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Walmart Beats Amazon at Its Own Game

The brick-and-mortar retail giant Walmart just made a big technology move.

Amazon (AMZN) started as a digital company, which has given it some advantages over rivals, like Walmart (WMT) , that had to move from the brick-and-mortar world to the digital one. 

By being digital first, Amazon has engineered its growth -- including its supply chains and distribution -- organically and purposefully while Walmart has been forced, at least partly, to adapt the infrastructure it had in place.

That's something the legacy Bentonville, Ark., retailer has done incredibly well, albeit not without some hiccups. Walmart began its true digital metamorphosis when the company paid $3.3 billion for, a company it shut down relatively quickly (about four years later). One could argue that Walmart never wanted; rather, it actually wanted its chief executive, Marc Lore, his executive team, and Jet's infrastructure.

One could also argue that $3.3 billion was a steep price, but Lore, with the support of Walmart CEO Doug McMillon, forced Walmart to invest billions in its digital future.

Saying that those efforts saved the company might be a little strong, but it's fair to say Walmart would be in a much weaker operating position had Lore not pulled its brick-and-mortar-based thinking into the digital era.   

Now, with its digital sales having grown by 11% in 2021 and 90% on a two-year stack basis, the company has a new tool that is shocking because it seems to have beaten Amazon to the punch.

Amazon and Walmart Have a Clothing Problem

Virtual try-on isn't a new idea. Warby Parker  (WRBY)  enables consumers to try on its glasses through its website while Ulta Beauty (ULTA) does the same for makeup. 

Using that same idea to try on clothing has been more elusive because exact fit matters. Amazon has even resorted to what would have to be considered old-school tactics for its "Try Before You Buy" program for Prime members.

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"Prime Try Before You Buy is a Prime-exclusive program where you can try eligible items from women's, men's, kids', and baby clothing, shoes, and accessories before you buy them. You have seven days to try the items at home and we'll only charge for the items you keep," the company shares on its website.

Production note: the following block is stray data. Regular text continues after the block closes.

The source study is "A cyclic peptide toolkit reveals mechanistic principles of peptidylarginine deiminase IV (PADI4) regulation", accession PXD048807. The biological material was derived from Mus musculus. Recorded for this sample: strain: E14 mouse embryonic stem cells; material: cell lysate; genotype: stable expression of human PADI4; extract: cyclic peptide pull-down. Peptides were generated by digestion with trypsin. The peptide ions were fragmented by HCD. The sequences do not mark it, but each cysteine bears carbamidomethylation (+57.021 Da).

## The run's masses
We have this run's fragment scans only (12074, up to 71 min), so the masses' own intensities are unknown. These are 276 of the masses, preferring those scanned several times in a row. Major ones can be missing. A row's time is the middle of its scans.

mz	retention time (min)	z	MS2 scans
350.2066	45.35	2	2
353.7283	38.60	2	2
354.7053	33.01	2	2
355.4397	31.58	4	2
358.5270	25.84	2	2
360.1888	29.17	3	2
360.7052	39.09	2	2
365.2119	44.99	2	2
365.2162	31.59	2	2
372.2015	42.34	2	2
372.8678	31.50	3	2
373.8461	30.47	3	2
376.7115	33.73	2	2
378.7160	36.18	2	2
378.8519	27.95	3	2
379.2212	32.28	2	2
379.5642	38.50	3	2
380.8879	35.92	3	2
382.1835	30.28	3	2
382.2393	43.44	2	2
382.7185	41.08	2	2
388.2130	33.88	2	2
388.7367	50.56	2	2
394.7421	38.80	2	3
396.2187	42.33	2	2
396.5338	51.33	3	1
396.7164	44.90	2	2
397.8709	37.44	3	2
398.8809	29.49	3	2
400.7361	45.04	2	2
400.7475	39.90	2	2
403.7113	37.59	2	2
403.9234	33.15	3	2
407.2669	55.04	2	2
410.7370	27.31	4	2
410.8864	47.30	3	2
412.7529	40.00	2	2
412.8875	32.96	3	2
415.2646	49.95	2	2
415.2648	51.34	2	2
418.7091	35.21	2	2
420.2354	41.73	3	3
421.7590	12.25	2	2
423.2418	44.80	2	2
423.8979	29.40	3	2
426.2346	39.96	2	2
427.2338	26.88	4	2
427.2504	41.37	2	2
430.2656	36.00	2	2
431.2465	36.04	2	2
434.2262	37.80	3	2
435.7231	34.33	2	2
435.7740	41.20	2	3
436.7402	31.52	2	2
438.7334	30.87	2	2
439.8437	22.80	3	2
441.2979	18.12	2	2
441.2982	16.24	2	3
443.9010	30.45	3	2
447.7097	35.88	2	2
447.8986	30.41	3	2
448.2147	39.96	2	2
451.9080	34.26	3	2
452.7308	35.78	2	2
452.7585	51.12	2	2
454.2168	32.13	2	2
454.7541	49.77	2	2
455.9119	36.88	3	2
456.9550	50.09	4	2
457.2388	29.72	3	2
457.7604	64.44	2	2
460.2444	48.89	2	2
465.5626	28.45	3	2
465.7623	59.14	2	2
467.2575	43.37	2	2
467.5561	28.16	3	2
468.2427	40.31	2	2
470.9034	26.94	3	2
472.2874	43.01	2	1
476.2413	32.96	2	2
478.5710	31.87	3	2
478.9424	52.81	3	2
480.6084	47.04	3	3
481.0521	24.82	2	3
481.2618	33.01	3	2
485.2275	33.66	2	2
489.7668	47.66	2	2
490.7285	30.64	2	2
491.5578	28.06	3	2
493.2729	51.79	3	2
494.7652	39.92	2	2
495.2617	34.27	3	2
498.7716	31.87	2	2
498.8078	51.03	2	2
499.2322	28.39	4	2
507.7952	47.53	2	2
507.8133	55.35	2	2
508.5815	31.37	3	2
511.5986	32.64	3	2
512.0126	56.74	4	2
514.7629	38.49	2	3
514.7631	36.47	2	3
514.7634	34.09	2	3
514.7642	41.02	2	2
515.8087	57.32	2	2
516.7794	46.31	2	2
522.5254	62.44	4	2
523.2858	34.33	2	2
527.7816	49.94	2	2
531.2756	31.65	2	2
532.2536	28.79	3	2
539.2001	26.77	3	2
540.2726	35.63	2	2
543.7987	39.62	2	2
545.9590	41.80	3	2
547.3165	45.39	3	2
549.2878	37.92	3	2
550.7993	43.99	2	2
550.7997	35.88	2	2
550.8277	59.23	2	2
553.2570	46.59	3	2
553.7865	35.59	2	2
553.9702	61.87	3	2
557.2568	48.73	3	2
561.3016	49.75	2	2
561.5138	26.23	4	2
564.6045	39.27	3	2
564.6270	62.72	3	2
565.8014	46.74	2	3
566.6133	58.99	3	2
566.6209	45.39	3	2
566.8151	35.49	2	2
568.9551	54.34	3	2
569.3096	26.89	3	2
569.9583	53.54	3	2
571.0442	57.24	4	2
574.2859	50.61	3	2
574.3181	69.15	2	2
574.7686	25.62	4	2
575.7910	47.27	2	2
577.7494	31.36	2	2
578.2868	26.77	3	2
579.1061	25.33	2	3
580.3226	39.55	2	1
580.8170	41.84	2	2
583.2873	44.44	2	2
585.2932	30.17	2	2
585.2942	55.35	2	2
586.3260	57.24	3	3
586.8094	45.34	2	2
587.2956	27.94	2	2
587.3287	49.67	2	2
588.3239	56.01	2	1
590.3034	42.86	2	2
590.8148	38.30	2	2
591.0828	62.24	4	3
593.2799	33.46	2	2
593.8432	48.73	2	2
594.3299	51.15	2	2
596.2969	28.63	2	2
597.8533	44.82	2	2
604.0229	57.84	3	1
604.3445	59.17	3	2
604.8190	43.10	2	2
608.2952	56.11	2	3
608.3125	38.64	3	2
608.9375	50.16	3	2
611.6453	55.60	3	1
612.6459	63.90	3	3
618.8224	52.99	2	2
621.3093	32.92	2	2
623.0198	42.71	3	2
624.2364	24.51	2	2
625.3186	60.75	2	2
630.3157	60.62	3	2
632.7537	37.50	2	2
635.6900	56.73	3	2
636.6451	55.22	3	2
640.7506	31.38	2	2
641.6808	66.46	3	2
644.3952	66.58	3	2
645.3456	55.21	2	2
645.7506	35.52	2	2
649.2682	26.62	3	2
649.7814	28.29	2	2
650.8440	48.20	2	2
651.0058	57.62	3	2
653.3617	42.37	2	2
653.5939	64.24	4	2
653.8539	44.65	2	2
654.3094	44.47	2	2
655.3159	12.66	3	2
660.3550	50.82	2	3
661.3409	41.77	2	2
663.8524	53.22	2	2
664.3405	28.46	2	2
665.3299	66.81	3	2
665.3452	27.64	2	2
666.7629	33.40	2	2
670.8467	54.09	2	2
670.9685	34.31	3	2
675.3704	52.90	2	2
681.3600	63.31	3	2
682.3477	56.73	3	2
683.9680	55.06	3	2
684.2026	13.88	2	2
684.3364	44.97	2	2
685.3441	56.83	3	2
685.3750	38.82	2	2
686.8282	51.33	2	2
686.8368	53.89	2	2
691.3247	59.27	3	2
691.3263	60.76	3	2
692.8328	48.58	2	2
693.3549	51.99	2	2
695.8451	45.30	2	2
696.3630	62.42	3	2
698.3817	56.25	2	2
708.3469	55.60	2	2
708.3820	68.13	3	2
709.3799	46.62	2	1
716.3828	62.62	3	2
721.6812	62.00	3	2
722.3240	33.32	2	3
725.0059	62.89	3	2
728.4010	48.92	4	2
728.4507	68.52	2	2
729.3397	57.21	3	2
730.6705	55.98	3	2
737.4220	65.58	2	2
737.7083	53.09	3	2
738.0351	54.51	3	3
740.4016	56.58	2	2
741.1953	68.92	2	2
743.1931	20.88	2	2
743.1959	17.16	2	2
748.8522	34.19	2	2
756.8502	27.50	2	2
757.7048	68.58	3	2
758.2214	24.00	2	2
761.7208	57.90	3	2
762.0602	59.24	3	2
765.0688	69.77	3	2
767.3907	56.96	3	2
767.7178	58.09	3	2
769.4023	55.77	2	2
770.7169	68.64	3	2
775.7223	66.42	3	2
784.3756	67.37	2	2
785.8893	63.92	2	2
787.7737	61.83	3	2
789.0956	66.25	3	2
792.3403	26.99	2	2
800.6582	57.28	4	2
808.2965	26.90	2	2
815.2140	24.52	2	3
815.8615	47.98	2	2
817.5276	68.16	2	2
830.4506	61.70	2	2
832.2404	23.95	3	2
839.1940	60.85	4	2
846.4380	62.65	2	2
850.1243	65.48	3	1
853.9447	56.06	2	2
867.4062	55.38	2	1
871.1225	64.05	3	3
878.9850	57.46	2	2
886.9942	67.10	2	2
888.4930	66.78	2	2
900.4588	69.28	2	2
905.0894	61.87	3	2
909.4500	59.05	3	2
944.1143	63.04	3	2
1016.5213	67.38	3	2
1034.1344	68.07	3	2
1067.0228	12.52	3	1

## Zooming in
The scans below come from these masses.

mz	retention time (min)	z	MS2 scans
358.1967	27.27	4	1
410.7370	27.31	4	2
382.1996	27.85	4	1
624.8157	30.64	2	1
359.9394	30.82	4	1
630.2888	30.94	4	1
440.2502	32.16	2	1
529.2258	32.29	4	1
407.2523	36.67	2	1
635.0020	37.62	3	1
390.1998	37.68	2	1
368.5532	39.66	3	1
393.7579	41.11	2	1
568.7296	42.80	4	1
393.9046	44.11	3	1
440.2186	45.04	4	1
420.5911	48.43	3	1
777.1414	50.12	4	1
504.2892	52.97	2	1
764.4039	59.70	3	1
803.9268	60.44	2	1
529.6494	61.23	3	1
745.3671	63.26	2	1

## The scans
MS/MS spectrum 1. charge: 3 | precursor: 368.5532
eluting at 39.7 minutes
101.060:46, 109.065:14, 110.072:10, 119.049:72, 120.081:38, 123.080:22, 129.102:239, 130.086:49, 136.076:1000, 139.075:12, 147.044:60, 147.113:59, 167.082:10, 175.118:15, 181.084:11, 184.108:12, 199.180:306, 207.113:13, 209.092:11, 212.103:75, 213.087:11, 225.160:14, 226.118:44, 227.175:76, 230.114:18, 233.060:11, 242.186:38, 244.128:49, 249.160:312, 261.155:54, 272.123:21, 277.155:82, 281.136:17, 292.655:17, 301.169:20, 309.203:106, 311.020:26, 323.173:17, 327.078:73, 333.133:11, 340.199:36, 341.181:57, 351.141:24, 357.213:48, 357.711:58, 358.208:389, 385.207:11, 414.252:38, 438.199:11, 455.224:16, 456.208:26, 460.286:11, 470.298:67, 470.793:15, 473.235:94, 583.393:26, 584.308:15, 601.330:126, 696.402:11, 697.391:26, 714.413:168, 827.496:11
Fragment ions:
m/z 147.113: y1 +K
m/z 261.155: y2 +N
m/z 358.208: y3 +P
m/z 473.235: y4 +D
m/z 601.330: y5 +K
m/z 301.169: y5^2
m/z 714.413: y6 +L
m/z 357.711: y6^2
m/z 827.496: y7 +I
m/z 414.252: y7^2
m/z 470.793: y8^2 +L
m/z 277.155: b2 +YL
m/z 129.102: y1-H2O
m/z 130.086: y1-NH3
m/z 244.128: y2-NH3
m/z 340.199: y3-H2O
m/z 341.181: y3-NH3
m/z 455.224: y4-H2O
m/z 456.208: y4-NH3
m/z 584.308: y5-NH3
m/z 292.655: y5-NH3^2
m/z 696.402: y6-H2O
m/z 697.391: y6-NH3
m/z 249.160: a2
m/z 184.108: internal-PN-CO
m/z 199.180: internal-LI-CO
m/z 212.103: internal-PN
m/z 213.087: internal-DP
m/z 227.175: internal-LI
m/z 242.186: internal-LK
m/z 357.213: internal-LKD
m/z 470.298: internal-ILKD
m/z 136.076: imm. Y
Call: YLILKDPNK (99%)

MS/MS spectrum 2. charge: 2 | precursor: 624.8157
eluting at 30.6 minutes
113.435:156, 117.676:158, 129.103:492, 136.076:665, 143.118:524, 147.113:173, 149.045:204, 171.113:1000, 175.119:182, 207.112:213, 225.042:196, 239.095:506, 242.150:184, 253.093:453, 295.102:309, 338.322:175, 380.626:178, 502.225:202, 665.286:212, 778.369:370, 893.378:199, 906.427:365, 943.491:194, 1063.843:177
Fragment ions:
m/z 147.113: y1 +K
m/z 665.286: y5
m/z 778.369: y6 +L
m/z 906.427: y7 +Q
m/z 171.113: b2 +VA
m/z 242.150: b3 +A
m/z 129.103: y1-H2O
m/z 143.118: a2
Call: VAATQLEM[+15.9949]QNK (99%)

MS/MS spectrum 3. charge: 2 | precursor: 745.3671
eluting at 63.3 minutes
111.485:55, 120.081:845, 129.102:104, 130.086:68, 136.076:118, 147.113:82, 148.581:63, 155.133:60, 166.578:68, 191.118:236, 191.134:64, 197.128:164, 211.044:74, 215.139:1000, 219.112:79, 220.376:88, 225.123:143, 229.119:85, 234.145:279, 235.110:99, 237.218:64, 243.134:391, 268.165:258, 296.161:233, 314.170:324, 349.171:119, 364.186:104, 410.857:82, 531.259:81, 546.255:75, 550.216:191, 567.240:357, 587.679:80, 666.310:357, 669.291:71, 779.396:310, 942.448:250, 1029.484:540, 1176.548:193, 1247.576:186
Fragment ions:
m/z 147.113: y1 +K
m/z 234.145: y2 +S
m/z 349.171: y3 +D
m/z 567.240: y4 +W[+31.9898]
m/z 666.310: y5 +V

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That's not a technology solution. It's a clunky effort that involves mailing packages.

Walmart has a digital option that might help it sell more clothing through its app and website. 

Walmart Solves a Digital Problem

"I am excited to announce that, following our acquisition last year of Zeekit, creator of a leading dynamic virtual fitting room platform, we are now introducing the game-changing technology to Walmart customers," Walmart Executive Vice President of Apparel Denise Incandela wrote in a blog post. 

"One of the most frustrating aspects of shopping for clothes online is understanding how an item will actually look on you. With Zeekit, our goal is to deliver an inclusive, immersive, and personalized digital experience that will better replicate physical shopping."

Assuming the technology works well, Walmart essentially has made buying clothes digitally a better experience that will require fewer returns. That's a huge gain for the company -- returns are expensive -- but it also eliminates a customer pain point. Nobody wants to buy something and have to ship it back when it doesn't fit and/or look right.

"We are rolling out Zeekit technology to users of the Walmart app and, starting with the Choose My Model experience," wrote Incandela. 

"This feature currently offers customers the ability to select from 50 models between 5’2” – 6’0” in height and sizes XS – XXXL. Customers can determine the model who best represents their height, body shape and skin tone to understand how an item will look on them."

That's an interesting angle on a virtual try-on experience. Instead of the clothes being projected on you -- something that no company appears to have truly mastered -- Walmart will show you how the clothing looks on someone who has your body type.

Incandela also promised that Walmart would continue to grow its model selection with "nearly 70 additional model options launching in the weeks ahead to offer an even wider range of sizes, skin tones and hair colors."

Walmart does not plan to stop its virtual-try-on innovation with Choose My Model.

"We are also working to launch a virtual try-on experience for women’s apparel, moving with speed to bring this groundbreaking technology to our customers," Incandela added.